During my 1621-day push to produce Giving Back, every day seemed to hand deliver a temptation to narrow my scope, drop expectations, clip corners…or to just cut myself some slack. Those options certainly looked the easiest and less painful. Actually quitting appeared the sanest choice of all. Despite the pressure, existential struggle and odds, I chose, or better still, surrendered to that which my soul seemed intent to seek.

Gifts that come at inopportune times are still gifts. The mixed fortune of conceiving Giving Back carried an obligation to see it through without underestimating its value. The experience, though brutal as it was at times, showed me how humility, hard work and the hand of a higher source can transform the ethereal into the real. At first sight of the final, hardcover version, my soul sighed and smiled in satisfaction. Giving Back is the perfect manifestation of a beautiful idea gifted to me years prior and stands as a tangible affirmation of my and others’ stewardship.

Truths revealed on the pages of Giving Back are key to it becoming sold out. I gave my best to usher the content into the spotlight and, once there, humanity undeniably shone through the portraits and stories. I cannot sell the idea that publishing a book and pursuing your passions are easy. From the start, my plan lay clear but the path was not. My circumstances while navigating the book’s development swung between circus and chaos. Tight-wire walker, trapeze flyer, lion tamer, fire-eater, juggler and ringmaster, I took on an endless stream of roles for nearly five years to get this book done and eventually did it.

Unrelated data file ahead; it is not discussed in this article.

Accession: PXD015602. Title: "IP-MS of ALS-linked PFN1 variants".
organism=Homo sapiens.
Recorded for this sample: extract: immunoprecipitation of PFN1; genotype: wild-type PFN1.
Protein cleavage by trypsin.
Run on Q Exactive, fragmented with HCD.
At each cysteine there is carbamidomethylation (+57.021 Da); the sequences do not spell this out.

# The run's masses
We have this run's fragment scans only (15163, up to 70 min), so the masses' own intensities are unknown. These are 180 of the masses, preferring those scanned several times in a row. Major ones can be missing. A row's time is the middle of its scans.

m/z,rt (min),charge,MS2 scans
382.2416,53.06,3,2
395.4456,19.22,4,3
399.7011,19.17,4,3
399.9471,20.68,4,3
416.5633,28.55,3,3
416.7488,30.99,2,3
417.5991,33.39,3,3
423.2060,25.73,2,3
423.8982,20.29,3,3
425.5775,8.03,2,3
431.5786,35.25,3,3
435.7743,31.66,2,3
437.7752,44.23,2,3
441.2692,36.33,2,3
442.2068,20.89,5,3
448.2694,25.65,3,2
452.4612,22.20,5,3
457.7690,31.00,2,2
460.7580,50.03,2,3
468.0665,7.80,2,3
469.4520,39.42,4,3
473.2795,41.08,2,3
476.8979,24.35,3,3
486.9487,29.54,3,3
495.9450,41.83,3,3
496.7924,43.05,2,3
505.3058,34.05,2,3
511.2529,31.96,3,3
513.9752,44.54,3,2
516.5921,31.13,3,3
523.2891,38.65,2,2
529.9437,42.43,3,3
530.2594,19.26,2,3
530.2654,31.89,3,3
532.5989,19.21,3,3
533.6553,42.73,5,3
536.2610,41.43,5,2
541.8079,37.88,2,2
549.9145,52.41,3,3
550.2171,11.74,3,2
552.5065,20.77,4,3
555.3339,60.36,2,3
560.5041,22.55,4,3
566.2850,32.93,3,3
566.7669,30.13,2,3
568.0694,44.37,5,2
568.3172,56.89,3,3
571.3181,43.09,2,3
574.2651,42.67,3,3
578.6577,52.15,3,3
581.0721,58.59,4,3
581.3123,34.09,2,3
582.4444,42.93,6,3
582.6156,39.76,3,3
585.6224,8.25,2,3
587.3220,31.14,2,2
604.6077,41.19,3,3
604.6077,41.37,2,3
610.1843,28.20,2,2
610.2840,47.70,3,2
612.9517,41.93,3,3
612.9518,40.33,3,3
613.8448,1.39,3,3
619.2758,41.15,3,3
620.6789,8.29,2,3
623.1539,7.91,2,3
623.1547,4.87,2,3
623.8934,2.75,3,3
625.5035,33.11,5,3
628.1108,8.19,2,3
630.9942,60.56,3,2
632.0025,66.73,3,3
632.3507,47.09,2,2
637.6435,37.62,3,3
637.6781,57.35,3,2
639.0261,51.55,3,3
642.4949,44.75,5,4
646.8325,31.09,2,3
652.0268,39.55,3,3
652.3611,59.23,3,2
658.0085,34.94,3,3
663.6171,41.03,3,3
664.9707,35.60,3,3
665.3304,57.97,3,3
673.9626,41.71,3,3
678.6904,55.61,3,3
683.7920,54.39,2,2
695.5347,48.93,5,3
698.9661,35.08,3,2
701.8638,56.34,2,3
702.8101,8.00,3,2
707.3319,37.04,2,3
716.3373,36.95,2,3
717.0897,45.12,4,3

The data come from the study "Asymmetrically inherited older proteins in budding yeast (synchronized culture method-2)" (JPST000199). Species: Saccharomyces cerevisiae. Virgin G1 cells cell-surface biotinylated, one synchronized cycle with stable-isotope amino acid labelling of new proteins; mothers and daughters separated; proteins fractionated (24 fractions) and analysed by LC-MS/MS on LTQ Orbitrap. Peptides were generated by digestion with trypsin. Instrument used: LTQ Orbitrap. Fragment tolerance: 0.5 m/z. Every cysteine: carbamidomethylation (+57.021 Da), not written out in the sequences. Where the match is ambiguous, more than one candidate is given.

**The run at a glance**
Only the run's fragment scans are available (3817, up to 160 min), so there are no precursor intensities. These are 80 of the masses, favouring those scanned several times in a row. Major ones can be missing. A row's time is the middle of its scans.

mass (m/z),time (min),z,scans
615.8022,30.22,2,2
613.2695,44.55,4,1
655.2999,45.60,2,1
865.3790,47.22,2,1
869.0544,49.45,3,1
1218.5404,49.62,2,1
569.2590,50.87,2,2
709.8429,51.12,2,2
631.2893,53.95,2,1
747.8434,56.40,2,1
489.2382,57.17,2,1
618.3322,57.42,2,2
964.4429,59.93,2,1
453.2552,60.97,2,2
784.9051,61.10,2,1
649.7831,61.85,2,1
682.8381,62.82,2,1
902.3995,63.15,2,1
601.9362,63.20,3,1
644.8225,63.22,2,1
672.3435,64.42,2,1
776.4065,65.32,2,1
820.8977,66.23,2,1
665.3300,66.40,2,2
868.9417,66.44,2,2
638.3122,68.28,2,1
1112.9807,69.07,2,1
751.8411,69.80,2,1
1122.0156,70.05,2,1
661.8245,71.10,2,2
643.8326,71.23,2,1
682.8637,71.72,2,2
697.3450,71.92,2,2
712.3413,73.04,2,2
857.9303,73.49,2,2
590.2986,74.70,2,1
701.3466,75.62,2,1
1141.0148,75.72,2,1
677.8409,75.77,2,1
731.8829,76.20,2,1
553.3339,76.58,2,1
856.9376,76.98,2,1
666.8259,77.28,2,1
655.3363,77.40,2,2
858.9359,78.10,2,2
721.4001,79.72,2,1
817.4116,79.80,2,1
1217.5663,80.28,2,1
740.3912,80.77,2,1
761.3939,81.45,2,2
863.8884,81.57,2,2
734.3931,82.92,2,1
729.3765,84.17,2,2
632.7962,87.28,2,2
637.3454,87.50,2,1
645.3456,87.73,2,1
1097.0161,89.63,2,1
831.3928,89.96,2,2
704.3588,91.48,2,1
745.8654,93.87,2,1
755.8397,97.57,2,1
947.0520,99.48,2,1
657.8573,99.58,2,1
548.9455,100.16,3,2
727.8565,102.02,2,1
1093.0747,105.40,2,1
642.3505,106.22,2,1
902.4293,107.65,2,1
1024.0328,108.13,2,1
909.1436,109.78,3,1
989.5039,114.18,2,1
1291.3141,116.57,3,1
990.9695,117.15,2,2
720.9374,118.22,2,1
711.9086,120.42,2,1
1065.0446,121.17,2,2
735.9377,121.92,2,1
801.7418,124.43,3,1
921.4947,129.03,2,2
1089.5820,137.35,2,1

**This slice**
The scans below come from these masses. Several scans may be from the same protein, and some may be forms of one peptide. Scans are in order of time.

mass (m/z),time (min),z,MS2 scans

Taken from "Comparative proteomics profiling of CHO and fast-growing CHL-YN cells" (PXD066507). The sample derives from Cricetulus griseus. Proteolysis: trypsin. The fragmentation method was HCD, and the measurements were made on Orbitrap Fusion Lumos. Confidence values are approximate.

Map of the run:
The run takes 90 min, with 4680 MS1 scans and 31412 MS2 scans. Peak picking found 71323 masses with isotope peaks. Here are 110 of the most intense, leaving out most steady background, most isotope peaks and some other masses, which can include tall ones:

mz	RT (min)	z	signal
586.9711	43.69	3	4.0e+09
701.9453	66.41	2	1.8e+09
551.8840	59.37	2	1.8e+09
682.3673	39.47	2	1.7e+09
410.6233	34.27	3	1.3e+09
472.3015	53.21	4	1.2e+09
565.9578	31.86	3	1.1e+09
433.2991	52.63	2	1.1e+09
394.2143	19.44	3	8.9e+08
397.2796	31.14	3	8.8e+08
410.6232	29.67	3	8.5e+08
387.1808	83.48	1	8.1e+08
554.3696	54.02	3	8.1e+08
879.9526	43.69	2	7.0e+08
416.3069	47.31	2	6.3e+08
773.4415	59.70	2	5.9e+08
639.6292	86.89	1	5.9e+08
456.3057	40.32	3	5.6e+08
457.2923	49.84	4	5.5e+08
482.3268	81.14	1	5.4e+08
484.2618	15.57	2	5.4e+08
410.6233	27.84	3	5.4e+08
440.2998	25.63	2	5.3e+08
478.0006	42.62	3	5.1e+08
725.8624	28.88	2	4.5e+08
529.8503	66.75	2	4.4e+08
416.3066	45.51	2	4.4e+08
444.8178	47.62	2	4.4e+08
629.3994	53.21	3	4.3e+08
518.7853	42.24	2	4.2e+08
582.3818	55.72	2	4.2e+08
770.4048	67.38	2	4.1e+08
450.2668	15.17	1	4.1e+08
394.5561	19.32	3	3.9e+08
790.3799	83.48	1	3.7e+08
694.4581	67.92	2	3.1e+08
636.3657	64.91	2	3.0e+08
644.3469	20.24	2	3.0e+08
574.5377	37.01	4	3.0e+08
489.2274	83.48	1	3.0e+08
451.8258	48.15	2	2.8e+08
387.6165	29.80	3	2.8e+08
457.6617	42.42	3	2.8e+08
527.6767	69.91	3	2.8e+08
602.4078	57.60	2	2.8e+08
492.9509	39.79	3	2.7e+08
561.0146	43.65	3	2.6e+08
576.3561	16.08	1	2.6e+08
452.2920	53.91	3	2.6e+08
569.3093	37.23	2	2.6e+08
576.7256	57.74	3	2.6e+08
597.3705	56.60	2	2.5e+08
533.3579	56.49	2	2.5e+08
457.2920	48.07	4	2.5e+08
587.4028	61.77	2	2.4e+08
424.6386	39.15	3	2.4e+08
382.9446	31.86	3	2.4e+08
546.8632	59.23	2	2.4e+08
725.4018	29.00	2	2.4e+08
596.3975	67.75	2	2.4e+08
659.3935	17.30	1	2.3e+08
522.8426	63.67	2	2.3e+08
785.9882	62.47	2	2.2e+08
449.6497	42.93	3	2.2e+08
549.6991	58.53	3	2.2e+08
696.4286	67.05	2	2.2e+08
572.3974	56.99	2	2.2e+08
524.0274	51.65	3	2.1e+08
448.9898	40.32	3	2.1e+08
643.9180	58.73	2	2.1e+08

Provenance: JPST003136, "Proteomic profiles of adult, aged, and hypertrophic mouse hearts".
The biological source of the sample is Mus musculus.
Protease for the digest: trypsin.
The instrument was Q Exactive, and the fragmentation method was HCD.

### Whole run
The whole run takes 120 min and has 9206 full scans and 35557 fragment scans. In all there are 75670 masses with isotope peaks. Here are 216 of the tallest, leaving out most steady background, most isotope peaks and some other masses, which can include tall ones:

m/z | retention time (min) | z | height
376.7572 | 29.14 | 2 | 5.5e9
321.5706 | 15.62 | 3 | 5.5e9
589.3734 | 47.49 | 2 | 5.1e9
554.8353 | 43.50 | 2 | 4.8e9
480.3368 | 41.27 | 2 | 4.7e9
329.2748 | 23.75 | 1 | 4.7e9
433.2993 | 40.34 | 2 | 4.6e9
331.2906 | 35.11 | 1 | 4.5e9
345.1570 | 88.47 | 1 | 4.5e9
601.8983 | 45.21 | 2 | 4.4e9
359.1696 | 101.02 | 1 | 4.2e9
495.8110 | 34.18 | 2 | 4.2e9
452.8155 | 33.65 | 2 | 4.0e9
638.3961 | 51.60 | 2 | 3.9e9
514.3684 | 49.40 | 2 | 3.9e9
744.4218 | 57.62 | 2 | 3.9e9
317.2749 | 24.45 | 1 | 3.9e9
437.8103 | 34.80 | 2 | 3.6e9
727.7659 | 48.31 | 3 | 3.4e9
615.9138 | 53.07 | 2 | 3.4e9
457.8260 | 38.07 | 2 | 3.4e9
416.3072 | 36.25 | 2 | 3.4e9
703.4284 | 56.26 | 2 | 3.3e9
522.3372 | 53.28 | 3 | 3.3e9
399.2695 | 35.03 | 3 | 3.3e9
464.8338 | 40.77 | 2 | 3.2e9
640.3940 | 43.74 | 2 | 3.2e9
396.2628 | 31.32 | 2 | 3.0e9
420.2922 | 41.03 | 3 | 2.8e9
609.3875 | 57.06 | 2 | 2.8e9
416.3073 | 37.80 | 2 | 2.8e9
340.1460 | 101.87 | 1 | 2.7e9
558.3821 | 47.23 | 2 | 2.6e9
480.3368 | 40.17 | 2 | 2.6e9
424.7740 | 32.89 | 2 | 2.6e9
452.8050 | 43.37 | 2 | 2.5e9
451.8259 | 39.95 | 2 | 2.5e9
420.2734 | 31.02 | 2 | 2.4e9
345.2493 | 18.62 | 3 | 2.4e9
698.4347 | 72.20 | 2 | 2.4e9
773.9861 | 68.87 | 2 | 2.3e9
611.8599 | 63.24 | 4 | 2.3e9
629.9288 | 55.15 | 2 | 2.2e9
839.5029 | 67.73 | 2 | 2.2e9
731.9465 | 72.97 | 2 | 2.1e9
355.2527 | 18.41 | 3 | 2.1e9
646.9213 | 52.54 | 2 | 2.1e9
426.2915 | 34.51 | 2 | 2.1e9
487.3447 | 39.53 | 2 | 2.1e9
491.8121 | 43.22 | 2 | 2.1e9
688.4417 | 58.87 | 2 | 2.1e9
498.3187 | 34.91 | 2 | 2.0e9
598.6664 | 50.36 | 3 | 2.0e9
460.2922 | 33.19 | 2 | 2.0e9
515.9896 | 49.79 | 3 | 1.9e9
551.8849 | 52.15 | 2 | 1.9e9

The experience has left me unwilling to judge others who choose a smoother path. I will, however, attest to the joy of being a grateful receiver of gifts, of not selling yourself short and of putting your soul out there to satisfy its search. I found that when I dropped giving up from the options, my gifts—those given and those received—multiplied.  VF

On Doing Good Work

“…there is much more to doing good work than ‘making a difference.’ There is the principle of first do no harm. There is the idea that those who are being helped ought to be consulted over the matters that concern them.” — Teju Cole, author, photographer and art historian

Charles W. Thomas Jr., photographer